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Photo of Barry Tossman
   Barry Tossman

What advice can you offer to young scientists or engineers?

Find something you enjoy and study, study, study. You cannot contribute in this business without being at the top of your intellectual game. I have been reading and writing space stories since 4th grade.

What are your personal goals for the future?

To complete the CRISM instrument and enjoy the Martian surface data it will provide.

What are your dreams for the future of exploration?

Human exploration of Mars. Terraforming of Mars.

What portion of this mission interests you the most?

Being a player, building a critical instrument and seeing to it that the data needed by NASA is returned to Earth.

What is the most fascinating thing about your mission?

Planetary exploration.

What's the most challenging part of your job?

Building the CRISM instrument with its full performance capabilities on cost and schedule.

What is unique about your job?

The project manager has the final responsibility for getting the job done. It is VERY hard.

What’s the most extraordinary experience you've had so far on this mission?

Dealing with NASA and JPL.

When you were in elementary school, what did you want to be when you grew up?

My mother ingrained in me to become a doctor, but I found considerably more enjoyment in reading about space travel.

When did you decide you wanted to be in the space industry and how did you go for it?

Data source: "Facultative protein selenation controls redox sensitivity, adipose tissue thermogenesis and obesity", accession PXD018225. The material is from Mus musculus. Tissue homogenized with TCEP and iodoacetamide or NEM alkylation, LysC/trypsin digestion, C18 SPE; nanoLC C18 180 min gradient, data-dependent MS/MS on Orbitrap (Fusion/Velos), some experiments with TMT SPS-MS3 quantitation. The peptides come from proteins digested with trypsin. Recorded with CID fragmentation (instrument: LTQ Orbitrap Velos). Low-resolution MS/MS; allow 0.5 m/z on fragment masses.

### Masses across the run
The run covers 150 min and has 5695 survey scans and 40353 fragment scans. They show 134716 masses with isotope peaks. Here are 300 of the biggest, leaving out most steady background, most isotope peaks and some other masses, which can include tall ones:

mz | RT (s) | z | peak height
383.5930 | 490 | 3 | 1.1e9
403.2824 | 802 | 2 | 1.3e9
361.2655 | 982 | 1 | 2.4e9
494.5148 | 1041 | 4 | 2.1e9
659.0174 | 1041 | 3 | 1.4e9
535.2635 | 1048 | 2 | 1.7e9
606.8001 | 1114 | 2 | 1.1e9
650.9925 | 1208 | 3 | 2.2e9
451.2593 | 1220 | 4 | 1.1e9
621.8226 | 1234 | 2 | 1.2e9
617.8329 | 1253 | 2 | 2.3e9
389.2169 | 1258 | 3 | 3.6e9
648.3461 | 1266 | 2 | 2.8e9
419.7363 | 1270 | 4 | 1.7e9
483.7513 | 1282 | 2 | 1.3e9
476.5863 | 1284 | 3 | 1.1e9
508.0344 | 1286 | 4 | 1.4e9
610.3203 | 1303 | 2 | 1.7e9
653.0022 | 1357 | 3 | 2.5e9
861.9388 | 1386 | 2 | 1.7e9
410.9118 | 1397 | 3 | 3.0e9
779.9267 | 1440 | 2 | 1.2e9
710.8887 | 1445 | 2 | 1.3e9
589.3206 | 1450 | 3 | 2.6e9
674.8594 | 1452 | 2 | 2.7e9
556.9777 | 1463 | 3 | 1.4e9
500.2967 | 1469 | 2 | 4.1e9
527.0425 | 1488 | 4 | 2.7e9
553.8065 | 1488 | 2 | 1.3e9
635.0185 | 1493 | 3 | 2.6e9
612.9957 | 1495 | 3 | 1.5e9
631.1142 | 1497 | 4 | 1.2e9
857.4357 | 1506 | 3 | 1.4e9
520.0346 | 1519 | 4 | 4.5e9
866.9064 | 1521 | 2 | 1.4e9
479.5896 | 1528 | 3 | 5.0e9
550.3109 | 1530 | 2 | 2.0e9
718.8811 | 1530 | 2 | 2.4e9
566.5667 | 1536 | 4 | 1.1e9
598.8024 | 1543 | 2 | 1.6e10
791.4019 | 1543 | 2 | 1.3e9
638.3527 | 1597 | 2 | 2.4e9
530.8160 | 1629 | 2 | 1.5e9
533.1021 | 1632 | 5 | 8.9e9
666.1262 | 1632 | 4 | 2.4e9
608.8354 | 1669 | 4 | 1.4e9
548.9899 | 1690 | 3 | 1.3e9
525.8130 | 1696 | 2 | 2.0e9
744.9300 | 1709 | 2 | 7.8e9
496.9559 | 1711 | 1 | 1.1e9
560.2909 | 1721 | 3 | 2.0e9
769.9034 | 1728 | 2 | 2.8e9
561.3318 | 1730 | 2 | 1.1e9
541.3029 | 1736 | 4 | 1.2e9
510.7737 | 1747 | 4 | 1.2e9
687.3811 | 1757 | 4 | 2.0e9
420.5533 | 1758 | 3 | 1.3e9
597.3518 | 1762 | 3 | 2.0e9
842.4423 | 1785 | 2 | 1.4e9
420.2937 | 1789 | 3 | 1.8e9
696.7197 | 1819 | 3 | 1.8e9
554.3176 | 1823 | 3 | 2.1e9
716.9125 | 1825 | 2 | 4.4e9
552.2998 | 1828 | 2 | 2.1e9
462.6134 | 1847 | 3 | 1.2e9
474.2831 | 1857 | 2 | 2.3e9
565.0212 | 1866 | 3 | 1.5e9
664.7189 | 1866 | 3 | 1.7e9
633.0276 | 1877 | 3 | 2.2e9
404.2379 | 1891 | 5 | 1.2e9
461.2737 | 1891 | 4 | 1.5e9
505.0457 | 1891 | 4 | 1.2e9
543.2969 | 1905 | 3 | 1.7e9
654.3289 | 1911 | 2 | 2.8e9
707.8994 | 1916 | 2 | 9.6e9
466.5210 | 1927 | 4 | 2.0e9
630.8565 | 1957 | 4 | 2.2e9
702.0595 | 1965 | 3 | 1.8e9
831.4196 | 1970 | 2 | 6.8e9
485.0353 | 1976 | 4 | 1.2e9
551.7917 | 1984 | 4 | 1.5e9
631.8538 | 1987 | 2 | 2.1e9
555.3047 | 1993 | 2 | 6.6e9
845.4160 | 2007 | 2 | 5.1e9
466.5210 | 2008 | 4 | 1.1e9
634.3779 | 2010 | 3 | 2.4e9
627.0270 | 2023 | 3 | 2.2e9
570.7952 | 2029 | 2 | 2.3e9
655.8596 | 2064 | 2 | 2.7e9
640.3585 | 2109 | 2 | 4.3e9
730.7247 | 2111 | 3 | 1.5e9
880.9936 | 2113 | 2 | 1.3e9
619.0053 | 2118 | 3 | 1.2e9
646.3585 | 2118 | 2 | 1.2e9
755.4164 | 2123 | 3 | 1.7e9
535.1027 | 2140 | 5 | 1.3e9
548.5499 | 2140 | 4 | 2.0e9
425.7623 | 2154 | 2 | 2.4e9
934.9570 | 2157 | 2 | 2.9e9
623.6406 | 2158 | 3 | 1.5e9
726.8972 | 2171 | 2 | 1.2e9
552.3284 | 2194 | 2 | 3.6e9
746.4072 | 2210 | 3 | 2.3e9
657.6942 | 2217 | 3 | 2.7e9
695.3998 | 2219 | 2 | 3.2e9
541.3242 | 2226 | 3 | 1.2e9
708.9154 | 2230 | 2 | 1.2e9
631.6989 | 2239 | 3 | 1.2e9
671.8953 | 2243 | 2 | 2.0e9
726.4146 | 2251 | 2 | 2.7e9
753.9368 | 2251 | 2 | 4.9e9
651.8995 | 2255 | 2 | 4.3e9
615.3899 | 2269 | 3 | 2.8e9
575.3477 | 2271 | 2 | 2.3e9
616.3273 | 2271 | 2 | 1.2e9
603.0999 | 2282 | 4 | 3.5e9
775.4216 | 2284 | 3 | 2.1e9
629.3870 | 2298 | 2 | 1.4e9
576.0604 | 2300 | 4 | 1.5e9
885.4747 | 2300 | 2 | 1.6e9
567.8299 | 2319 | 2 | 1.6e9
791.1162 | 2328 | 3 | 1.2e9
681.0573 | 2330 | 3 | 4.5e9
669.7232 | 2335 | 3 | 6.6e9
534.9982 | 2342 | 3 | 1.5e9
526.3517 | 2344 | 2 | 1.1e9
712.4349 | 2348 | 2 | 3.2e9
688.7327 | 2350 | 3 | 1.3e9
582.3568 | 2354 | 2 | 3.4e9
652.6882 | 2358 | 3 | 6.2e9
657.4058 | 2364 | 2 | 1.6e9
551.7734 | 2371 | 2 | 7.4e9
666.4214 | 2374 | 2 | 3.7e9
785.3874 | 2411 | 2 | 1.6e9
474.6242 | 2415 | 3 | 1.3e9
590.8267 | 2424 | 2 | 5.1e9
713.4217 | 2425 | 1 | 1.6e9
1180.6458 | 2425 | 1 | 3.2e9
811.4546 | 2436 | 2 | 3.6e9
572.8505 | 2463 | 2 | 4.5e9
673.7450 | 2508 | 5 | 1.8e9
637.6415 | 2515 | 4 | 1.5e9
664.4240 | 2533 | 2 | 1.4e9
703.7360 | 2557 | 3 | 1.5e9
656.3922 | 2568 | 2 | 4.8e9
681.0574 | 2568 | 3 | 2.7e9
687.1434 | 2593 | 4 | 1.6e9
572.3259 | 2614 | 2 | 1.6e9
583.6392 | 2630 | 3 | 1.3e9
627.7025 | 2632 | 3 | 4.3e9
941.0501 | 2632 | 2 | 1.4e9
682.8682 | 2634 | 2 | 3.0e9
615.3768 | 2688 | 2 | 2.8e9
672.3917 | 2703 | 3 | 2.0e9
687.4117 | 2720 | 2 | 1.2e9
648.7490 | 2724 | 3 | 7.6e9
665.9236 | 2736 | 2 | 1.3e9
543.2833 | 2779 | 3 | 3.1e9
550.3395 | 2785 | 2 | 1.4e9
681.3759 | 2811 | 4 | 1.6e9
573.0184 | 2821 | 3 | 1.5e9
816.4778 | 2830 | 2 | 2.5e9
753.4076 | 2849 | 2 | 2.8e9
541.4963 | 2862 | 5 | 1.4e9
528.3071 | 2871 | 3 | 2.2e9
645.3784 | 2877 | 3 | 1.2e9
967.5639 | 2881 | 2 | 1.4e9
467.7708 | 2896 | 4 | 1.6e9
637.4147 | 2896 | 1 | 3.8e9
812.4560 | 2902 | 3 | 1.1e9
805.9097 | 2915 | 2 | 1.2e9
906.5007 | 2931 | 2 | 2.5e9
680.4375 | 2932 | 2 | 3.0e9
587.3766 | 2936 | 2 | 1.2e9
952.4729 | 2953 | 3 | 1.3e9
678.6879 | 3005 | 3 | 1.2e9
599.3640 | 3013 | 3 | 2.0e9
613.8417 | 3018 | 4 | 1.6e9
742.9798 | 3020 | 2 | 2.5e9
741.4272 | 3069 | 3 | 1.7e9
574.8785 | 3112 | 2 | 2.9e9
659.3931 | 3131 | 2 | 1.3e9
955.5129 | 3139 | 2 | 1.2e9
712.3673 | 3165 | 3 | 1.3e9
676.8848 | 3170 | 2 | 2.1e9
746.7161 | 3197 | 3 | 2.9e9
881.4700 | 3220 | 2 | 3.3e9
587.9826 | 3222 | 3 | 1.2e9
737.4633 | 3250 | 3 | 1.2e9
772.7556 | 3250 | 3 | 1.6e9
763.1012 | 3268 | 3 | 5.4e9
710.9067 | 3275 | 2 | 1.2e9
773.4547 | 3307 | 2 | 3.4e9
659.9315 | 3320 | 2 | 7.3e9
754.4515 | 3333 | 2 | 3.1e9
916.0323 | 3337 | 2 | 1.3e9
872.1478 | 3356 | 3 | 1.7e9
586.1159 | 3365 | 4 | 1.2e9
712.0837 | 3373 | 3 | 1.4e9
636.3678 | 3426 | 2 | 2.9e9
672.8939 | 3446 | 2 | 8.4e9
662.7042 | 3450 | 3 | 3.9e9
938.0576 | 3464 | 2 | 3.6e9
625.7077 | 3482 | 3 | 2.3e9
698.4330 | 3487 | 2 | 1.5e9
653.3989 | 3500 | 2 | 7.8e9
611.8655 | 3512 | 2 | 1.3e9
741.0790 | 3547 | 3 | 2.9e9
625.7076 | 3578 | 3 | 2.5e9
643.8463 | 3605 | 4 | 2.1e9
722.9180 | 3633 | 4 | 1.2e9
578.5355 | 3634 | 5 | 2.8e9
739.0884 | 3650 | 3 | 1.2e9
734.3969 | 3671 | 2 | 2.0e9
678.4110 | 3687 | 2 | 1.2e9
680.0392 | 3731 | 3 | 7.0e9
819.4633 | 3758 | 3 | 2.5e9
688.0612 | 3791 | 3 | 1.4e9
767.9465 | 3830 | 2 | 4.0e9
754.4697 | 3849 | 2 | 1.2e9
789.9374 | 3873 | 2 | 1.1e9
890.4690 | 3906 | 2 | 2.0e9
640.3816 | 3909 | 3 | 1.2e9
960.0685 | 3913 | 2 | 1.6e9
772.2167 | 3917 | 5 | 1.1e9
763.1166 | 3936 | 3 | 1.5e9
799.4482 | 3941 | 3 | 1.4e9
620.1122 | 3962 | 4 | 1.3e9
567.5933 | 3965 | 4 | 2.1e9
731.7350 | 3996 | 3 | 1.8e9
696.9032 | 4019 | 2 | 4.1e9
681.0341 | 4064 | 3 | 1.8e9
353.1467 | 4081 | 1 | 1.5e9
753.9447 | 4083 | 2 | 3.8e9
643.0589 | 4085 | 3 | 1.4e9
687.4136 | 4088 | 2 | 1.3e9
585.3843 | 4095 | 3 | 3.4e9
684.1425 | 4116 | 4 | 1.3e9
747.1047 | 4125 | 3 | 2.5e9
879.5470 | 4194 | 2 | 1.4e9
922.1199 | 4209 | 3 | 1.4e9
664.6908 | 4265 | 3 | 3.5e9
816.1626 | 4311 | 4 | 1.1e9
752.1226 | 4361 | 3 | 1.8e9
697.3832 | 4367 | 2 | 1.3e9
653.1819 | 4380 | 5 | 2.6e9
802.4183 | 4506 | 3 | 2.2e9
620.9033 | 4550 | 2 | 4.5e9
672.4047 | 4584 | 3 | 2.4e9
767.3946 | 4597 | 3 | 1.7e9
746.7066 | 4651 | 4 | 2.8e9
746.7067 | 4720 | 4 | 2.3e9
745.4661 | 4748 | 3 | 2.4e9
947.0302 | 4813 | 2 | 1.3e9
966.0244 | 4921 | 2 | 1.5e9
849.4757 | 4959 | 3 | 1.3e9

Junior year of high school when I formally switched from a medical focus to aeronautical engineering. In 1956 there was no space engineering, aeronautical engr. was closest.

Why do you think Mars Exploration is important?

Should an asteroid destroy Earth, humans must be established on Mars.

What excites you about Mars or about space exploration?

Mars is the only potentially inhabitable planet for humans. Martian geological and potentially biological history also interests me.

Do you work on any other projects at your company?

I have developed seven other space instruments and manage their mission operations and data analyses.

Describe the human side of robotic exploration.

It is the feeling of our presence on another world.

Is there anything else you'd like to tell us?

We form close-knit teams and the people involved are typically friendly, very smart and desire to work cooperatively. You must start your preparations at a very early age -- so, study, study, study.

Barry Tossman:
  Background Information
  Contributions to Mars Exploration
  Personal Reflections